By ALEC CLAYTON
It is a rare artist who gets invited to mount a one-person show at Childhood’s End Gallery. According to owner Richenda Richardson, there have only been 20 solo exhibits out of approximately 400 in its 43 years. Three have been by Marilyn Frasca.
Frasca’s show for Arts Walk will have about 50 drawings, most made over the past two or three years but with a few older ones. The show takes its name from the drawing “An Open Moment.”
“Making drawings kept me grounded during this unbelievably hideous year of American politics,” Frasca says. “Many times, my work became my best effort to express compassion for those deeply hurt by the current madness. I continued work with textured forms made as monoprints, and found many images that affirm joy and belief in the good hearts of people. Thank heaven for that.”
Saying she “found many images” is central to the way Frasca works. She creates monoprints from random marks; i.e., dense and varied textures with no images. Then she studies the marks on the paper and finds images or hints of images the way some people find pictures in smoke or flames or clouds. She draws and paints into them to clarify them as images viewers can easily recognize. Her drawings tell stories or display situations that are easily relatable. They’re often hopeful, loving and poignant, even in the face of despair.
The title drawing, “An Open Moment,” pictures a sad-faced, masked woman standing by a sphinx-like creature and looking into an empty box from which the light of hope shines.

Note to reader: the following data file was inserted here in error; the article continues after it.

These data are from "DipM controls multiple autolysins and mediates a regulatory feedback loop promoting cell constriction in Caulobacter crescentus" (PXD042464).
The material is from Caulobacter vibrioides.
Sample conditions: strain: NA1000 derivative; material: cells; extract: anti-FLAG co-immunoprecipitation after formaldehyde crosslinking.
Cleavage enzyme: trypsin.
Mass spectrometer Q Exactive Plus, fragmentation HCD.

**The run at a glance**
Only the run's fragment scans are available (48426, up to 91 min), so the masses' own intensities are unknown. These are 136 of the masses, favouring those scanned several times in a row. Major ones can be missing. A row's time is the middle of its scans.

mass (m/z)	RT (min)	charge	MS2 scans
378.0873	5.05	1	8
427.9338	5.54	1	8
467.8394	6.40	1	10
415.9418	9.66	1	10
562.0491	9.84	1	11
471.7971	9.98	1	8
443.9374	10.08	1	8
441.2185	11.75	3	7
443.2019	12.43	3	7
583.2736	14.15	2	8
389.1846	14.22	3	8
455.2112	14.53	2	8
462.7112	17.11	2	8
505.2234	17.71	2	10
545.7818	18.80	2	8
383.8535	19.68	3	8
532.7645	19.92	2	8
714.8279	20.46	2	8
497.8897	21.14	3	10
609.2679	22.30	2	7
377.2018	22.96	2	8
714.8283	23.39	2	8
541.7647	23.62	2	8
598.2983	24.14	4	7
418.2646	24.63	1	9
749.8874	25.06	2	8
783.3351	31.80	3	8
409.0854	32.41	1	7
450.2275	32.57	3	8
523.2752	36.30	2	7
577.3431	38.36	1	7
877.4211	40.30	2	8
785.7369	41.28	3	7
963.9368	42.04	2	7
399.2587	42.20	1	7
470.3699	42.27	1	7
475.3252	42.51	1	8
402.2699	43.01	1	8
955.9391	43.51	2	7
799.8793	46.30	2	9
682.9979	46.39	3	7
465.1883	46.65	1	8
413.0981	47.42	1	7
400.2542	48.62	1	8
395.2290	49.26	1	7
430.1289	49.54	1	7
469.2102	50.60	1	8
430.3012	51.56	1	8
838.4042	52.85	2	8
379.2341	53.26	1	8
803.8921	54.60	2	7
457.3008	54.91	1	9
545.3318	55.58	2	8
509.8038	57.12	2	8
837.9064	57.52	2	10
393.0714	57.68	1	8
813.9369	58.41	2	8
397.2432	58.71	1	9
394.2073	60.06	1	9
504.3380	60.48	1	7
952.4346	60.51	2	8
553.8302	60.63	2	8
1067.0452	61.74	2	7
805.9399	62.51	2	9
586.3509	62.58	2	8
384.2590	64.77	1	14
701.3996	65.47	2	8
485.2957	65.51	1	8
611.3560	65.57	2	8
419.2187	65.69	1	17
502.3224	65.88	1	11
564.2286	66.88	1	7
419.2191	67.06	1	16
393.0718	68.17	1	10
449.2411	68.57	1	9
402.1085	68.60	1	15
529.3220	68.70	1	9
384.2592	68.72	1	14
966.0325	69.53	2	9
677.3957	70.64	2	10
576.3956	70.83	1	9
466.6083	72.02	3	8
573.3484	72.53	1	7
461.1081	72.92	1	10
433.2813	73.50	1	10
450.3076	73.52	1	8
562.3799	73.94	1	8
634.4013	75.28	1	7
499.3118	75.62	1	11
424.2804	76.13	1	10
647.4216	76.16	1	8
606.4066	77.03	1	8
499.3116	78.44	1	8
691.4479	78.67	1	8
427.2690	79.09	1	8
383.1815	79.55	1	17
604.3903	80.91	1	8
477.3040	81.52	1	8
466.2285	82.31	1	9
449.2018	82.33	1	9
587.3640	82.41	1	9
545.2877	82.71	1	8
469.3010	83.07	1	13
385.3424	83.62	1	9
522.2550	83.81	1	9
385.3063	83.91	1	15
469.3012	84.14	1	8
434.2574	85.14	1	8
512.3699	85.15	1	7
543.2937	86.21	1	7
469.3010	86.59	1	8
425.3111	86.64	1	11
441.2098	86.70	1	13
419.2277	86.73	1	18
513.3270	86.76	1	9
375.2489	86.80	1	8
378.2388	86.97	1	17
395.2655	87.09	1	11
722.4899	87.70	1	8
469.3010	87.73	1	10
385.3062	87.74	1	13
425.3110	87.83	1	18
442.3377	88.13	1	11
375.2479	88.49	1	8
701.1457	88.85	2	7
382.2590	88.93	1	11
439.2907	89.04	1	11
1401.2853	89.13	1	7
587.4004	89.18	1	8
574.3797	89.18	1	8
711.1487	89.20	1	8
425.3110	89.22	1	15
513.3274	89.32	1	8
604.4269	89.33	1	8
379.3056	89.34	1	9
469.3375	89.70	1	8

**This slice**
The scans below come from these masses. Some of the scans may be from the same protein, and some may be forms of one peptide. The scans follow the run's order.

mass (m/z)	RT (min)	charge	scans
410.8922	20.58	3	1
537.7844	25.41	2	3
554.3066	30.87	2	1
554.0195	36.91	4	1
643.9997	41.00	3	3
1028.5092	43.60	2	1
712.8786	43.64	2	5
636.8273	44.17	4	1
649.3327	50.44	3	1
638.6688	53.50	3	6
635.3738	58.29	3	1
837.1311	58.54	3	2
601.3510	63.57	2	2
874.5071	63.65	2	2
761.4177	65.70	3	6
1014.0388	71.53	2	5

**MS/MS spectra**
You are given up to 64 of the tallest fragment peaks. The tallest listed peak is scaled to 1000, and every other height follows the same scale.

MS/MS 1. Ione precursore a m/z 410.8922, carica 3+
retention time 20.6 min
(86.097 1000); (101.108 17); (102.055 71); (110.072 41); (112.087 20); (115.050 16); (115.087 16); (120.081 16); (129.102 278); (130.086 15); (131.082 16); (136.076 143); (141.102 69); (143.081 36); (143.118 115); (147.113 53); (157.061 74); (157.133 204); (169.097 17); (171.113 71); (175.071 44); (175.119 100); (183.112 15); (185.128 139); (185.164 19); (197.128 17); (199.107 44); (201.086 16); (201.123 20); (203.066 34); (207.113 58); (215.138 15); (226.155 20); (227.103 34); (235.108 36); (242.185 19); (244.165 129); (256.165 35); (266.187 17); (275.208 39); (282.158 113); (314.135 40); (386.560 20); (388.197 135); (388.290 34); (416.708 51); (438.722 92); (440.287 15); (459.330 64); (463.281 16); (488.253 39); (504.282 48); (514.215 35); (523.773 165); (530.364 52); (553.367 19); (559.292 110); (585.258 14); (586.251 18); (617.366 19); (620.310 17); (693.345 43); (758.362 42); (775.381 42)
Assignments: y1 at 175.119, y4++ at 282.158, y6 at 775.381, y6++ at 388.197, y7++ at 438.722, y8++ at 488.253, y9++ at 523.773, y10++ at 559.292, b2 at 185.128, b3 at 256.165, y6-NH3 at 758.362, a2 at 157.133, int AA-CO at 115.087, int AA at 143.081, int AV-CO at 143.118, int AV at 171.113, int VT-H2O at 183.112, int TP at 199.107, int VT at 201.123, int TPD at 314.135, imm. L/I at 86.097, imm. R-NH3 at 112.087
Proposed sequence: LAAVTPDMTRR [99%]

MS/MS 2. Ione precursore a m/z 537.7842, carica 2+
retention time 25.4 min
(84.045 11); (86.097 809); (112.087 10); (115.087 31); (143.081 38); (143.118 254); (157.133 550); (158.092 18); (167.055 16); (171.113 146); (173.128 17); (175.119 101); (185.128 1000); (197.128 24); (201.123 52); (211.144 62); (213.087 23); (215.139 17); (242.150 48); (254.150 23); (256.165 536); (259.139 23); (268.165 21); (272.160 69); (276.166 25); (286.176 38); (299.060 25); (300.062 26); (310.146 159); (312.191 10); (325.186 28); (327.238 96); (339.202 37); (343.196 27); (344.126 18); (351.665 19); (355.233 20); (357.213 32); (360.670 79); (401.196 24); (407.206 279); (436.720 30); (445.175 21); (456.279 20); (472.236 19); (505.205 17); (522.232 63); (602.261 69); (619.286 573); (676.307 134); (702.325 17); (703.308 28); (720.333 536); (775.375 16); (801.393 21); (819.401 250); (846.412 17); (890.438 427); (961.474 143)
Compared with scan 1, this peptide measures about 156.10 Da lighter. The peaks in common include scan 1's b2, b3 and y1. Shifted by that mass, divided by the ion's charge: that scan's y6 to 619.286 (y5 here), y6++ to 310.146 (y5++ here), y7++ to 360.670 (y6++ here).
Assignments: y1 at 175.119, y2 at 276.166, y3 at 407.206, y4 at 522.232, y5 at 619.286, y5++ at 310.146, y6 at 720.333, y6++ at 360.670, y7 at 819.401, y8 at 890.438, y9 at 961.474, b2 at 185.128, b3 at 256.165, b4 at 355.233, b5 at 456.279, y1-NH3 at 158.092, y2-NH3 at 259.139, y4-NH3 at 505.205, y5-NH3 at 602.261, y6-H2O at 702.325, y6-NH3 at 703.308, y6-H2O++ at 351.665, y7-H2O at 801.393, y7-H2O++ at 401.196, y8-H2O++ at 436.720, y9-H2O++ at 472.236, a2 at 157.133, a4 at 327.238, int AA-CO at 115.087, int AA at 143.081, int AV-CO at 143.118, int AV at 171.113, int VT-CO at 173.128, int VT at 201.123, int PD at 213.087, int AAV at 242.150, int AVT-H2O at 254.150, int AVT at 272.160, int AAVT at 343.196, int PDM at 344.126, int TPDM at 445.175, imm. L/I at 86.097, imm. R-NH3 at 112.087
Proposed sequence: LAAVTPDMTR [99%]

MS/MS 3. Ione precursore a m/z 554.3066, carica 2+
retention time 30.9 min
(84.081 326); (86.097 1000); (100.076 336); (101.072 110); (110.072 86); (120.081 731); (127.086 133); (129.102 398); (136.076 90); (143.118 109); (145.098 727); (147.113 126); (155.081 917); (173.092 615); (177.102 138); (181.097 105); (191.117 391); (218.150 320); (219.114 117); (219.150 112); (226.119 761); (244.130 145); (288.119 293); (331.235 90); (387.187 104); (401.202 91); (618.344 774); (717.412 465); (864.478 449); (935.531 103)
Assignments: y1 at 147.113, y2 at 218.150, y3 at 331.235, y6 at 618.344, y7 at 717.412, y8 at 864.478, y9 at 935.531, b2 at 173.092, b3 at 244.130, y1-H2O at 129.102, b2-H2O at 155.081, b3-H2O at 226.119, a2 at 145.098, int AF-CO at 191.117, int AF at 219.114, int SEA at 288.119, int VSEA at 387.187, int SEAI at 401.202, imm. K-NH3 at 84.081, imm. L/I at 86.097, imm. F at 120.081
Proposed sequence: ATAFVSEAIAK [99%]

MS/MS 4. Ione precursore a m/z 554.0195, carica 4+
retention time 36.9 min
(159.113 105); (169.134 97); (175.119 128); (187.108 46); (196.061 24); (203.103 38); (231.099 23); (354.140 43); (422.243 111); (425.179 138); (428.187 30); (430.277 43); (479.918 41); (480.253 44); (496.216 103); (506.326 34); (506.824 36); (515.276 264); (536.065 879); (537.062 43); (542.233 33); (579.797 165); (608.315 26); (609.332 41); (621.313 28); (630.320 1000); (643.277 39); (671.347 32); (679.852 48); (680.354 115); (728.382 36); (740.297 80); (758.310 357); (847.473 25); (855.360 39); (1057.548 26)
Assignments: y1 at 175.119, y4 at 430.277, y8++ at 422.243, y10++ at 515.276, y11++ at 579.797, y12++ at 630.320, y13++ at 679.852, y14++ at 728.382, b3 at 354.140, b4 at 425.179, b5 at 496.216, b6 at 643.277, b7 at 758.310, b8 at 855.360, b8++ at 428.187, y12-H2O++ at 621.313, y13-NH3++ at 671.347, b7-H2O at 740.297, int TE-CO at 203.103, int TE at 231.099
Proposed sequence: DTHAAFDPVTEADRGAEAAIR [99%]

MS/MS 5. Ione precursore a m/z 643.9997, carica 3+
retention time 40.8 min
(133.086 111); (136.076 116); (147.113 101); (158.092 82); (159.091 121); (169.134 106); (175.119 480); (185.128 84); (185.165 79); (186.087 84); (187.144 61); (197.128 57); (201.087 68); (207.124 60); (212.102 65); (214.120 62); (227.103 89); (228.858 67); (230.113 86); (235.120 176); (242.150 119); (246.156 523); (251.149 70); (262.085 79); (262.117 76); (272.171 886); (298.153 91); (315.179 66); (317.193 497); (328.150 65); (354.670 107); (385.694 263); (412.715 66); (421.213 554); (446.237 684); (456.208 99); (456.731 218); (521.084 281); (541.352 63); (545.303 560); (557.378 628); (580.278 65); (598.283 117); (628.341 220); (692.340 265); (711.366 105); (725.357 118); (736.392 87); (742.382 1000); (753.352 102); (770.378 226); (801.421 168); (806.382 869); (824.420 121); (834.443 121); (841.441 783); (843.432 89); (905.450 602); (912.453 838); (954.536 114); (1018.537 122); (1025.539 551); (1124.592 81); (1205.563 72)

Another drawing, “Receiving Gifts,” portrays two woman who appear to be from different cultures and parts of the world; the women have their arms around one another. One of them has a hand resting on a globe. They’re embracing both each other and the world.
The textures in Frasca’s images are varied and fascinating. Her drawing is skilled, with lyrical lines and softly dramatic use of dark and light. As all narrative art should, her pictures imply stories without spelling everything out, thus leaving much to viewers’ interpretation.
Childhood’s End Gallery is a must-stop on every Arts Walk tour.
Childhood’s End Gallery,
224 Fourth Ave. W, Olympia
5 – 10 p.m. Friday, Oct. 4;
Noon – 5 p.m. Saturday, Oct. 5;
Continuing through Nov. 17 with artist talk at 3 p.m. Sunday, Oct. 13
Free (artwork for sale)